The Glory of God's Grace (II)
Continuing to share from James Montgomery Boice's The Glory of God's Grace:
Just a note from the preface. Boice is remarking on an indifference, among Christians, regarding the matter of the grace of God. I think that in some circles there is great indifference to grace, as if it were just another theological nuance, a matter for Bible scholars and theologians, but not something that the Christian need bother with overmuch. Drawing from J. I. Packer's Knowing God, Boice suggests four reasons for this misperception:
1. The sin of man
"Modern people are complacent about their grim spiritual condition. They assume that God is also."2. The judgment of God
Many have lost a sense of the causal relationships in moral areas of life. "So the idea of a final judgment of God in the end of human history at which sin is punished seems quite fantastic to them."3. The spiritual inability of man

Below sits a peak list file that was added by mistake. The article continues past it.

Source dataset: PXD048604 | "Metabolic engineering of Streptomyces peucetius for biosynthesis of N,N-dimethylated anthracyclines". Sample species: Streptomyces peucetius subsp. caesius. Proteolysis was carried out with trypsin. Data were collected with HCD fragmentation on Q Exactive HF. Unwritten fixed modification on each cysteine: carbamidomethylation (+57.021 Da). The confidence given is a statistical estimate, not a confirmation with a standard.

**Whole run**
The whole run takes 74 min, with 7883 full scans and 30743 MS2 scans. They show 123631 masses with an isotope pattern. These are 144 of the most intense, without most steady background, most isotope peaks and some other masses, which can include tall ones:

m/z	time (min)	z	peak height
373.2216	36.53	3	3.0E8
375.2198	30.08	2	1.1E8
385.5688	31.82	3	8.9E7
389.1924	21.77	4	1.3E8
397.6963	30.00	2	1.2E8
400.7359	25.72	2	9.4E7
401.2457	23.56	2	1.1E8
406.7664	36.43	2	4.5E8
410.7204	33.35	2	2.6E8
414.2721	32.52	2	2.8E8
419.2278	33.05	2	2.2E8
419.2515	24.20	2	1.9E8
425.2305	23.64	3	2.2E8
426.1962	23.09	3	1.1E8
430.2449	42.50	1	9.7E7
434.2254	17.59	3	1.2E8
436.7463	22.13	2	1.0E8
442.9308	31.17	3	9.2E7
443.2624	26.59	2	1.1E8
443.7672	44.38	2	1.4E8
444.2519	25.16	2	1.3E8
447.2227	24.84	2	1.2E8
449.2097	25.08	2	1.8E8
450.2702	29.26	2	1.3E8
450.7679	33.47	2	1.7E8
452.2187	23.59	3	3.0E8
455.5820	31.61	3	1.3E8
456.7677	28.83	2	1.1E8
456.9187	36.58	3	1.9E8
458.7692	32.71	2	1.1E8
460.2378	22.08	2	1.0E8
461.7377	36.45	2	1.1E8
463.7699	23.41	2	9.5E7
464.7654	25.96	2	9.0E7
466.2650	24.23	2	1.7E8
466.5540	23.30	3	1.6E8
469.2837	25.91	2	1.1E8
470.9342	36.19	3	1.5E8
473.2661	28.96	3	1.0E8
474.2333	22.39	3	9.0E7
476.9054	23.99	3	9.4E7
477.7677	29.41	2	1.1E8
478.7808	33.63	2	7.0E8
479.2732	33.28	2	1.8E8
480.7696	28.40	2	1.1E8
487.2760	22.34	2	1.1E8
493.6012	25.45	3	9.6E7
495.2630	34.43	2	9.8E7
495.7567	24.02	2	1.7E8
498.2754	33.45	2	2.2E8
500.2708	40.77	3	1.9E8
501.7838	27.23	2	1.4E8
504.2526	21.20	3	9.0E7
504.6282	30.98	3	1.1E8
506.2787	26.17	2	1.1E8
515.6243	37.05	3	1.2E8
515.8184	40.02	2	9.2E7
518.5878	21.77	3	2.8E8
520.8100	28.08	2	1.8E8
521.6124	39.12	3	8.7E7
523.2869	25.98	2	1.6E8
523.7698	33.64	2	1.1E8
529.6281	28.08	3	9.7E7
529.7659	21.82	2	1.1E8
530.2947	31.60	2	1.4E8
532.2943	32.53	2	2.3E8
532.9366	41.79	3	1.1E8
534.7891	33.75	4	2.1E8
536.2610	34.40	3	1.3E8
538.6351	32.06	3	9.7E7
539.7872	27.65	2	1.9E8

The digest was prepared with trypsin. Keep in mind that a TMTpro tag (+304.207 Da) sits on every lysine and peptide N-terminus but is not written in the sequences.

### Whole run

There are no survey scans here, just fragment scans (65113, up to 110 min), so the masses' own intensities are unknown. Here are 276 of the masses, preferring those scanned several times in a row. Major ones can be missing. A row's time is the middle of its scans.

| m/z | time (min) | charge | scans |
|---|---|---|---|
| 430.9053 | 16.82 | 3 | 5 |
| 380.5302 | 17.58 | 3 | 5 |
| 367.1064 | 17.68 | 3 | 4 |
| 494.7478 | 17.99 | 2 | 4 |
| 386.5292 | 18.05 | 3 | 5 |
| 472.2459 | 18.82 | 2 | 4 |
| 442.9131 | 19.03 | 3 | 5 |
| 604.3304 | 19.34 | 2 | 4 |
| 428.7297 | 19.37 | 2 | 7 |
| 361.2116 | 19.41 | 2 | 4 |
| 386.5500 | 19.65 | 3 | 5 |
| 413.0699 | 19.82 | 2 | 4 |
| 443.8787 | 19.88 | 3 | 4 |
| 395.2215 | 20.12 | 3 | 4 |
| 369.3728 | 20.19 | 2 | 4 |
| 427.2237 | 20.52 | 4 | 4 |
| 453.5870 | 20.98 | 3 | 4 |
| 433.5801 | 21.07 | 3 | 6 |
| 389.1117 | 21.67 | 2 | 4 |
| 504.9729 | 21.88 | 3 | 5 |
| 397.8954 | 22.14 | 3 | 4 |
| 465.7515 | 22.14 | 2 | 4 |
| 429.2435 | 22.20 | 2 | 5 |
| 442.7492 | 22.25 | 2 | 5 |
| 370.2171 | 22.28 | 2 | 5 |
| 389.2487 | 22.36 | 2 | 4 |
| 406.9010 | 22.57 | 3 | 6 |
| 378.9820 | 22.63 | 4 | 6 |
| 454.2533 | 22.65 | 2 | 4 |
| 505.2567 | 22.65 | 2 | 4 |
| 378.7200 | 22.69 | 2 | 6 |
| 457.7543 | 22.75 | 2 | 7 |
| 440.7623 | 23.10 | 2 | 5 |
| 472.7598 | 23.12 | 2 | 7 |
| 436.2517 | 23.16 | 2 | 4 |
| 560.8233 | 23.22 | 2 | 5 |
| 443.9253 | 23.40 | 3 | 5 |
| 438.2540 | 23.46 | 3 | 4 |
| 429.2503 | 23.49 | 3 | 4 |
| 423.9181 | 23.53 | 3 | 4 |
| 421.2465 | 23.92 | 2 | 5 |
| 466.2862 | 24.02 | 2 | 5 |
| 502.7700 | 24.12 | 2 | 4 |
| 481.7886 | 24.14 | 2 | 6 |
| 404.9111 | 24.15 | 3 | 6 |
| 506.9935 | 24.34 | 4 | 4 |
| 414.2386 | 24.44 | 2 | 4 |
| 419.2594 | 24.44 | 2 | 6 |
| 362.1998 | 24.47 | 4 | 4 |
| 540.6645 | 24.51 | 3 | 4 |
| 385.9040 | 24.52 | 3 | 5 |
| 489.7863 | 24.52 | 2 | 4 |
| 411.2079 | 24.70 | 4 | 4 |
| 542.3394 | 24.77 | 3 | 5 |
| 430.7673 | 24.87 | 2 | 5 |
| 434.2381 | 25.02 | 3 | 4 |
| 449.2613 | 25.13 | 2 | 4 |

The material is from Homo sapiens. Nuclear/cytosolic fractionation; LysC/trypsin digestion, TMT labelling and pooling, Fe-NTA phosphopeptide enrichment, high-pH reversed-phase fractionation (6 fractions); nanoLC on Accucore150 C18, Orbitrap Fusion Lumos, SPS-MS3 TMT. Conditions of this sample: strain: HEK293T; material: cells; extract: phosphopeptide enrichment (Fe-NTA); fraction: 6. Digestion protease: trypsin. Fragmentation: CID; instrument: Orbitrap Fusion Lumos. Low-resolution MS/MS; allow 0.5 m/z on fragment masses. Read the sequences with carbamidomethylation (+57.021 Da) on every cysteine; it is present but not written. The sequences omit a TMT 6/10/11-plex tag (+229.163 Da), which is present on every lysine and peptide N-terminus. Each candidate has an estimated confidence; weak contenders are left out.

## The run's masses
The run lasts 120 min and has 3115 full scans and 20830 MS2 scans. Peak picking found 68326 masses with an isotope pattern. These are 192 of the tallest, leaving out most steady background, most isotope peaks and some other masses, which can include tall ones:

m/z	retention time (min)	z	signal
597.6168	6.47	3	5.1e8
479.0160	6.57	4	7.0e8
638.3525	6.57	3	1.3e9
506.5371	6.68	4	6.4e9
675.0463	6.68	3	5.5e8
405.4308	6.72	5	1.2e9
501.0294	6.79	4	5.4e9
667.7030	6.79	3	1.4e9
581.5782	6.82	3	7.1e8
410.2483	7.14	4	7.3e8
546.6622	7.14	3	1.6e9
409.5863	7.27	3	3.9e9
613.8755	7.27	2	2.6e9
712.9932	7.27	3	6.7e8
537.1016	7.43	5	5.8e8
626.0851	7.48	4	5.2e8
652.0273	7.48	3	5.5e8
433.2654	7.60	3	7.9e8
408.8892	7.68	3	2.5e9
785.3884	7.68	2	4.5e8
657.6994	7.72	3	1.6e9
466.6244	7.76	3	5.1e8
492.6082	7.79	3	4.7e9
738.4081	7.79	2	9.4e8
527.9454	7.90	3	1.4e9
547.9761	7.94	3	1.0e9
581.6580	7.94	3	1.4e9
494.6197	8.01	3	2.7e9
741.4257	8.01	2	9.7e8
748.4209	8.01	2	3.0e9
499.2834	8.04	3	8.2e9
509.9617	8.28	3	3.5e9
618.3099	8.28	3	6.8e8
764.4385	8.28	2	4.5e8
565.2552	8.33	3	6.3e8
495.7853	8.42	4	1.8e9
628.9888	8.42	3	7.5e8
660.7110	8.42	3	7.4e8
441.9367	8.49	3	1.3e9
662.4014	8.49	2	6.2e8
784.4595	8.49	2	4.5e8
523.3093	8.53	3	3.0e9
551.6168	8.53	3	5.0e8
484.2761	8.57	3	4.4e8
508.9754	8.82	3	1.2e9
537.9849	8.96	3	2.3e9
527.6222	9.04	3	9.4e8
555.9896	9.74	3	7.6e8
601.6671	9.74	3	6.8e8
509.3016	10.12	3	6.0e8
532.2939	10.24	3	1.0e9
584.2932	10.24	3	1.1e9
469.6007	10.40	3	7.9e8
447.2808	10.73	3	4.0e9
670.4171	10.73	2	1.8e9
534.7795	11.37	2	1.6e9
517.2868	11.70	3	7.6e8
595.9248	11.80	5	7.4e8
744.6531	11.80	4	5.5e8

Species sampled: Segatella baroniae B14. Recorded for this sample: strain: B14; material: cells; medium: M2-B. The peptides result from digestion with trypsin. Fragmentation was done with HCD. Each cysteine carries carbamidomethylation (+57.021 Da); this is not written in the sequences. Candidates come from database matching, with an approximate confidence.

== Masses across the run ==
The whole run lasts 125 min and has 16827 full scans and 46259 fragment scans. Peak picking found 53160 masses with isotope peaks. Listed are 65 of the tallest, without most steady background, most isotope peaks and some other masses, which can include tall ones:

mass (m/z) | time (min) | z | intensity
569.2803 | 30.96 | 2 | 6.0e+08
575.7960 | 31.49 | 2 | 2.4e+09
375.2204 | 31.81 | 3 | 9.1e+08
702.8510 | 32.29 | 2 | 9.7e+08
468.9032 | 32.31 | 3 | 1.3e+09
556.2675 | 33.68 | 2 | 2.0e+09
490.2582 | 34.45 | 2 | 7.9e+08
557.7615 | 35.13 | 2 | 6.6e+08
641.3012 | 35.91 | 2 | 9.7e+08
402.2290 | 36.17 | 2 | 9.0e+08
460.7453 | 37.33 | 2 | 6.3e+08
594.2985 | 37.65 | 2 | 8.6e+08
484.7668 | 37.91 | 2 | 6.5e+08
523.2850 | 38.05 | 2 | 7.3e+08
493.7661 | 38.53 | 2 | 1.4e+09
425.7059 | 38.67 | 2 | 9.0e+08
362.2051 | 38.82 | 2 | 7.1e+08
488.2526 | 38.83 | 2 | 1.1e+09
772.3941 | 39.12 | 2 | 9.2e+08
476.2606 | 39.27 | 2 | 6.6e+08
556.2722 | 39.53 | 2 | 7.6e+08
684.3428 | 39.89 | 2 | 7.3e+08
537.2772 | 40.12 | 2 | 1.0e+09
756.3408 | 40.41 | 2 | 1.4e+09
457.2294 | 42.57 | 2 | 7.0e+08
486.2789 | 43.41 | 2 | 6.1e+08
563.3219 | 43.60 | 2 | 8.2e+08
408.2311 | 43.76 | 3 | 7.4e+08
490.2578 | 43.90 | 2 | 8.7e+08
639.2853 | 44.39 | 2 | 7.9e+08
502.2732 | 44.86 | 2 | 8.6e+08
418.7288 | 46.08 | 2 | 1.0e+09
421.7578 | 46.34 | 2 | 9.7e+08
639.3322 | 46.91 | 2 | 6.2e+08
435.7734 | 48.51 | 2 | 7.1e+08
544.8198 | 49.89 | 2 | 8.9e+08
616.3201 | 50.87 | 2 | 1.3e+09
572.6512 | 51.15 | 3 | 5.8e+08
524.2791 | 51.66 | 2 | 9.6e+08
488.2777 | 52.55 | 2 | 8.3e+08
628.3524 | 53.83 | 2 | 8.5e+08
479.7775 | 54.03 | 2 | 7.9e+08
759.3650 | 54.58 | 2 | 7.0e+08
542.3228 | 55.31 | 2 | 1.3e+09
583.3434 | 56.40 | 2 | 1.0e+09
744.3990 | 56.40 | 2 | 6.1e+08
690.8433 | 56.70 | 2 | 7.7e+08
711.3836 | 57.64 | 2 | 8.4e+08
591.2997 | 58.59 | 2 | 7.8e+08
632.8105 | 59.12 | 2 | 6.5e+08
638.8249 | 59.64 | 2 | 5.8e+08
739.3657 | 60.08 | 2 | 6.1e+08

Our culture has long inculcated the notion that all things are possible, and that we are the masters of our own fate. "So the idea that we need the grace of God in order to get right with God, since we cannot save ourselves, seems . . . well, it just seems wrong, frankly. We assume that it will always be possible to mend our relationship with God."4. The sovereign freedom of God
We think God owes us salvation. That it is a "right," and He is under obligation of some kind to give it. But God does not owe us anything. "The freedom of God to give or withhold favor is what very essence of what grace is about."